A newly-formed all-party parliamentary group of MPs is demanding HSBC compensate member of its pension scheme in the Midlands that are seeing their pensions reduced by up to £2,500 per year.
The MPs met on Wednesday (November 21) to hear about how a process known as ‘clawback’ has significantly reduced the pension income of more than 50,000 employees who joined the Midland Bank and then HSBC between 1975 and 1996.
Clawback was introduced in the 1940s and allowed workers to pay lower contributions into their occupational pension plans. It also allows employers to deduct some - or all - of the basic state pension amount from their pension payments.
The new APPG, backed by union Unite, is also calling on HSBC's chief executive to attend the group's next meeting and answer to MPs.
Labour party MP Clive Betts, chair of the group, argued that there is "real anger that a bank making billions of pounds a year is depriving long term and loyal former employees of the pensions they have worked so hard to earn".
He said: "There is a moral imperative for them to reverse this policy now."
Independent Labour MP Frank Field, chair of the Work & Pensions select committee – which has previously alerted this situation – stated the policy is an anachronism.
He said: "More and more major employers have either scaled back, capped or scrapped the clawback of state pensions from the occupational pensions they pay out, and rightly so."
He noted that the bank would incur a cost of around £400m to cancel the clawback for long serving employees who are coming up to retirement.
He said: "Not a small sum, but it should be set against the bank's last reported profit of £10.1bn – a profit that dedicated and long-serving bank staff, often on low pay, contributed to over decades of work.
"The bank should now do all it can to mitigate or scrap this loss which, despite the bank’s protestations, many were unaware of."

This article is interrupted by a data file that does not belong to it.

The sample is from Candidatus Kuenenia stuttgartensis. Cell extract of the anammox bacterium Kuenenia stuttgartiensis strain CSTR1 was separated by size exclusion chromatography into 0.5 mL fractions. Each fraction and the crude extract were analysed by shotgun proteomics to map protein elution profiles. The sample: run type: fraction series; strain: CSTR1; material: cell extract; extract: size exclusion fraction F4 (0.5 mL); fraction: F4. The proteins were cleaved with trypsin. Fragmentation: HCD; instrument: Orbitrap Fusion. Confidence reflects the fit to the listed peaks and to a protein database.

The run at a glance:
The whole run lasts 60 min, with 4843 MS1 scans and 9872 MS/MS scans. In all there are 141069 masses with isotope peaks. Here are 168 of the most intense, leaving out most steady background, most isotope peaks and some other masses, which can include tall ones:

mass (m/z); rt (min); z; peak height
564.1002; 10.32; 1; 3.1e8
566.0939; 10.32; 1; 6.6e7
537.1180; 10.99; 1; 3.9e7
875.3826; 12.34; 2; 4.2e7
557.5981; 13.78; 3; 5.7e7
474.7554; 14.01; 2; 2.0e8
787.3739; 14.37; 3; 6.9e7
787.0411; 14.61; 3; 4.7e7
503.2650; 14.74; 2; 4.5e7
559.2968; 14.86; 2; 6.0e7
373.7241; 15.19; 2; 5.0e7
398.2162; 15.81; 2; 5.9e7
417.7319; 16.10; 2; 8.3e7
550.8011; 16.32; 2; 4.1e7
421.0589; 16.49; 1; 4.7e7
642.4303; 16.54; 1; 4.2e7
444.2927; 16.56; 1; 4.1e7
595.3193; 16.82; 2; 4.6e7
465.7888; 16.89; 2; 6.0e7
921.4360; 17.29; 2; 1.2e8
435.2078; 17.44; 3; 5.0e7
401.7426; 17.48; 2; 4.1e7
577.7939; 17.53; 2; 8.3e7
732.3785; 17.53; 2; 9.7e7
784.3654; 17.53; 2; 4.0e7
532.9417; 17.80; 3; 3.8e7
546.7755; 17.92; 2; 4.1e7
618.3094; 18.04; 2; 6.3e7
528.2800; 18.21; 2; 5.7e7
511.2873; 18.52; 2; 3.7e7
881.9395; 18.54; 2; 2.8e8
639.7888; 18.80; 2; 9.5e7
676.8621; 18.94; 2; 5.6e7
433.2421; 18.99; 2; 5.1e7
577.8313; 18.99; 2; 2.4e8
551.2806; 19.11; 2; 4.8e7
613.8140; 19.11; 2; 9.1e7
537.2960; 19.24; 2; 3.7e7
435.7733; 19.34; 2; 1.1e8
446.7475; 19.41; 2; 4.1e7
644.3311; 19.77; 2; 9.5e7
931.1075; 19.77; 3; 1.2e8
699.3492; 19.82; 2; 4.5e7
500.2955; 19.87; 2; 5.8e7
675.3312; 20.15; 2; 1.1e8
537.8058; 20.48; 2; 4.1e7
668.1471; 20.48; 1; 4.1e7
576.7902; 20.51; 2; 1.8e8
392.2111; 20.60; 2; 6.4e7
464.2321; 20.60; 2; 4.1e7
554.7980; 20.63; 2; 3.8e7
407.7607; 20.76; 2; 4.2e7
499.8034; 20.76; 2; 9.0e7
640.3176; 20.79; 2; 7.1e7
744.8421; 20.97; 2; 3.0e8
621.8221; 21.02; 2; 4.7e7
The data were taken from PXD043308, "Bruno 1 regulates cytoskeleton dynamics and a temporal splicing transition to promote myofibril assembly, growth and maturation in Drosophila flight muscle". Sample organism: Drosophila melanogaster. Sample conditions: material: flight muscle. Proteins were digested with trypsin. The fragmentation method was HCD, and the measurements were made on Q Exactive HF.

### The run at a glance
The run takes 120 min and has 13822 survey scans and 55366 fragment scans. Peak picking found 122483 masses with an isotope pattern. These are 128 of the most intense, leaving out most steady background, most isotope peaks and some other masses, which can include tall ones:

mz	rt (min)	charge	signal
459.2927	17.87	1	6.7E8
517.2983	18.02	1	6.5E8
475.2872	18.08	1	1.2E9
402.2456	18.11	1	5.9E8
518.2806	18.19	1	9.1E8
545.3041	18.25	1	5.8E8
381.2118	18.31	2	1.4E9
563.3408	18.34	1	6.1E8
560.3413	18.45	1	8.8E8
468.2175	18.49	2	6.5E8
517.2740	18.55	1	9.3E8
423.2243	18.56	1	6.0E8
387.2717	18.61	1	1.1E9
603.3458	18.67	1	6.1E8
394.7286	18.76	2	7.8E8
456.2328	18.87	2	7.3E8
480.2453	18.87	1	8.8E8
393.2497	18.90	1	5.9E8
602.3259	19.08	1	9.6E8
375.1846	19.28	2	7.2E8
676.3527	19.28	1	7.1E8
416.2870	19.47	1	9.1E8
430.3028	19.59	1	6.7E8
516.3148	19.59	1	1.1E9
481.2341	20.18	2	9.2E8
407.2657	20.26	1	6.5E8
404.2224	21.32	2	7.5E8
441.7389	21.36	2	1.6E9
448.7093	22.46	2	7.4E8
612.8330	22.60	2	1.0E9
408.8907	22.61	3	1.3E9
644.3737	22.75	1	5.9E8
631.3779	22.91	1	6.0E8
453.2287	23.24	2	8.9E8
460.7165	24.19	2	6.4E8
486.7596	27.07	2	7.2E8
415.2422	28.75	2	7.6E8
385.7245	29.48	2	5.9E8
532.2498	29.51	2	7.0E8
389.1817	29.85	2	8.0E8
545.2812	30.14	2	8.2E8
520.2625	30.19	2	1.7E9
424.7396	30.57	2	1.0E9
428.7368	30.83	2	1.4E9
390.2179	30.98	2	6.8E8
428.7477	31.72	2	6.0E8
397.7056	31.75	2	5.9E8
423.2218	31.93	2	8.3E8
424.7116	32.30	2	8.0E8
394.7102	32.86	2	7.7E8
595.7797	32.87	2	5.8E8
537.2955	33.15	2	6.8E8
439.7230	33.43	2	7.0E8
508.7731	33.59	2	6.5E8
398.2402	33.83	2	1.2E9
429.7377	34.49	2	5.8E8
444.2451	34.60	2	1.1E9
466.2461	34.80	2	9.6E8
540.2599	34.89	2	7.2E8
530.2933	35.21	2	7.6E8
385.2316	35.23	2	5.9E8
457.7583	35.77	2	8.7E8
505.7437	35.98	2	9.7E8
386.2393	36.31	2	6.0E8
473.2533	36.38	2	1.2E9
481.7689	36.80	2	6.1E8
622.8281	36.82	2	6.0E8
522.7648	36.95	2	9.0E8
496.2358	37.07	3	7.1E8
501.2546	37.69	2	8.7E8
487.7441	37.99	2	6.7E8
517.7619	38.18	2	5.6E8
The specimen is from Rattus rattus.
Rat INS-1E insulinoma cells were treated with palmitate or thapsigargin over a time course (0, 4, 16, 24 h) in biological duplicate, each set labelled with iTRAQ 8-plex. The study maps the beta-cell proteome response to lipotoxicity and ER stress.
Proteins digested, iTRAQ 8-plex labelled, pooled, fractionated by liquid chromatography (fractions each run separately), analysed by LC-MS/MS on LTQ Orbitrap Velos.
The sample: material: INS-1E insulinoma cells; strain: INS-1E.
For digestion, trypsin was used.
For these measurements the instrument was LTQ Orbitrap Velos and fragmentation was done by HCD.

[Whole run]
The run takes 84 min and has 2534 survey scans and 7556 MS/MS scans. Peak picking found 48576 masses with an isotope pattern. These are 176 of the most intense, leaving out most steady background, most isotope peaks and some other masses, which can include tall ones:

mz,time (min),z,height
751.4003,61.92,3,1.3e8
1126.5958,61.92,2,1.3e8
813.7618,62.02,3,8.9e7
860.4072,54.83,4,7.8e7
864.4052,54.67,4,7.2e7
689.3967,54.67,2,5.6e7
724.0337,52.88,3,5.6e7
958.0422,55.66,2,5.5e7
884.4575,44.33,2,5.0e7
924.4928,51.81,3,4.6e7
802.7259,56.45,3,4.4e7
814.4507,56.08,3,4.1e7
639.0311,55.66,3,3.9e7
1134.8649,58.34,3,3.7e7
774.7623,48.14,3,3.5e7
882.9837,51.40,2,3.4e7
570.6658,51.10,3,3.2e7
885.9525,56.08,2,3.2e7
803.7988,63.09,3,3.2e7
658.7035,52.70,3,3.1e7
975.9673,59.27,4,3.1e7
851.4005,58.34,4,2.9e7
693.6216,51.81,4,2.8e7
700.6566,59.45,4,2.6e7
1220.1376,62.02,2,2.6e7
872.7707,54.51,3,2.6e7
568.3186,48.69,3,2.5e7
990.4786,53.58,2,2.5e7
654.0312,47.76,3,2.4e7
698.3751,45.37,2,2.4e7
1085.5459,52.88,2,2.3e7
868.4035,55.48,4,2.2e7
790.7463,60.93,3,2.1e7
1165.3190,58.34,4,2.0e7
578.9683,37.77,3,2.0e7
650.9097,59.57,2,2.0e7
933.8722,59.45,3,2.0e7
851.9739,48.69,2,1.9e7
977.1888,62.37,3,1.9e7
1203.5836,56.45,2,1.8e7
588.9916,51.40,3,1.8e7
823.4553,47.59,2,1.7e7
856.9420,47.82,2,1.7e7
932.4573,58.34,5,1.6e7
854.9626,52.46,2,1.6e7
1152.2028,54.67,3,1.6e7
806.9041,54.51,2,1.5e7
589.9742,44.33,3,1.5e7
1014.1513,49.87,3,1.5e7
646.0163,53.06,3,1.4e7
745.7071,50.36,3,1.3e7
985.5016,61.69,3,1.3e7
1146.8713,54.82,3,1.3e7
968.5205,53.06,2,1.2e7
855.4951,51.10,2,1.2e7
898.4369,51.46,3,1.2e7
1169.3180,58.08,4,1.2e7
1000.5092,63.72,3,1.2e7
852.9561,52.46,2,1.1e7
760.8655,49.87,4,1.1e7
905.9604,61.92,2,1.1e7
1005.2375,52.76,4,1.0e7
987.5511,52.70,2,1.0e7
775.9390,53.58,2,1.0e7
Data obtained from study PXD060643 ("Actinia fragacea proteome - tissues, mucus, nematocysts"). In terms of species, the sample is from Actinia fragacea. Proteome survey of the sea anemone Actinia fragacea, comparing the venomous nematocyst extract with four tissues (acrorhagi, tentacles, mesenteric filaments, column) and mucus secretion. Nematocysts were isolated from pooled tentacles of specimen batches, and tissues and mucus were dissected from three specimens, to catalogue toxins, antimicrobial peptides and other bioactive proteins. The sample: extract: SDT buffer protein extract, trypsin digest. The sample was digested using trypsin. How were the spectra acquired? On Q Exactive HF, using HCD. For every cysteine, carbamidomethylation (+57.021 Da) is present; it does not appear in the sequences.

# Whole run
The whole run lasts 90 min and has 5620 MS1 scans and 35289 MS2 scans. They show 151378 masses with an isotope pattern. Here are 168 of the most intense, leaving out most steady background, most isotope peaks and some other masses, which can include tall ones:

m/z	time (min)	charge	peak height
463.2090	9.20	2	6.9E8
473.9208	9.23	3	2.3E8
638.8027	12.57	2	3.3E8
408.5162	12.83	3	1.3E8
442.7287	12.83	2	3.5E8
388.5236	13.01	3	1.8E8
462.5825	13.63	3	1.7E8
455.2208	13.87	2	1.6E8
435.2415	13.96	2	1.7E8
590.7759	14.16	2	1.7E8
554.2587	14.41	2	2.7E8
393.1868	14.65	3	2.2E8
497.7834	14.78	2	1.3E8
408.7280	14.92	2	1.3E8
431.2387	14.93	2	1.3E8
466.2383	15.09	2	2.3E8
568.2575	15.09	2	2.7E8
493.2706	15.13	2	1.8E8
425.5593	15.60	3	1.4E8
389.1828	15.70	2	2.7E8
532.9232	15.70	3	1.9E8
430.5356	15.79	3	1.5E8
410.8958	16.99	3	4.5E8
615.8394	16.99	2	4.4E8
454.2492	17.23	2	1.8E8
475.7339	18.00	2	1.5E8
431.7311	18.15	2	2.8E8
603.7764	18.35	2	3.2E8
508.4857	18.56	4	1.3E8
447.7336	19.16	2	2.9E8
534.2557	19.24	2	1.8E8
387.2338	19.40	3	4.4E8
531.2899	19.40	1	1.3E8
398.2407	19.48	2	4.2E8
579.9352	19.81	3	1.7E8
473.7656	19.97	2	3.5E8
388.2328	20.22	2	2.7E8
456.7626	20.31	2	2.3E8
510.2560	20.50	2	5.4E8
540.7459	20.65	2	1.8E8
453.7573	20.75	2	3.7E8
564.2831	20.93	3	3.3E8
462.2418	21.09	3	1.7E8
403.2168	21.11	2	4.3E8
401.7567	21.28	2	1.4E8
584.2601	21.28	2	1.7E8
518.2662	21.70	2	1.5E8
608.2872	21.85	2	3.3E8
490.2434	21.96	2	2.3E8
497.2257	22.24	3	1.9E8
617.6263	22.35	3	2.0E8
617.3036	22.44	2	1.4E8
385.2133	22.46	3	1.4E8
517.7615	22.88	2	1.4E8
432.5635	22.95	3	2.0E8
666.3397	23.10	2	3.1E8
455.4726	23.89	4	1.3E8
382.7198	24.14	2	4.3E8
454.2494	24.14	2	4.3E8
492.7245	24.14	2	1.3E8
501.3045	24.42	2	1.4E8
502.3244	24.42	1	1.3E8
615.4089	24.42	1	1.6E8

Sharon McGeough-Adams, who worked for Midland Bank and later HSBC for 37 years and now helps to coordinate the Midland Clawback campaign group, said: "Clawback was never communicated to us in a clear and consistent manner.
"It was further confused by calling it a 'state deduction', even though it has nothing to do with the state or ‘contracting out’. Now many of the lowest paid workers, mainly women, have been plunged into financial hardship.
"Clawback is an outdated, unfair and discriminatory practice that does not belong in the 21st century. The vast majority of employers recognise this, and a wealthy bank like HSBC could readily afford to remove it."
A spokesperson for HSBC UK said: "Since the state deduction was introduced in 1975, it has been consistently communicated in member guides, members’ annual pension statements and the deferred statements that members receive on ceasing active membership.
"Through our UK pension scheme, we support a wide group of current and former employees and their dependants, including defined contribution members, and we have a responsibility to provide sustainable pension benefits to all members, both now and in the future.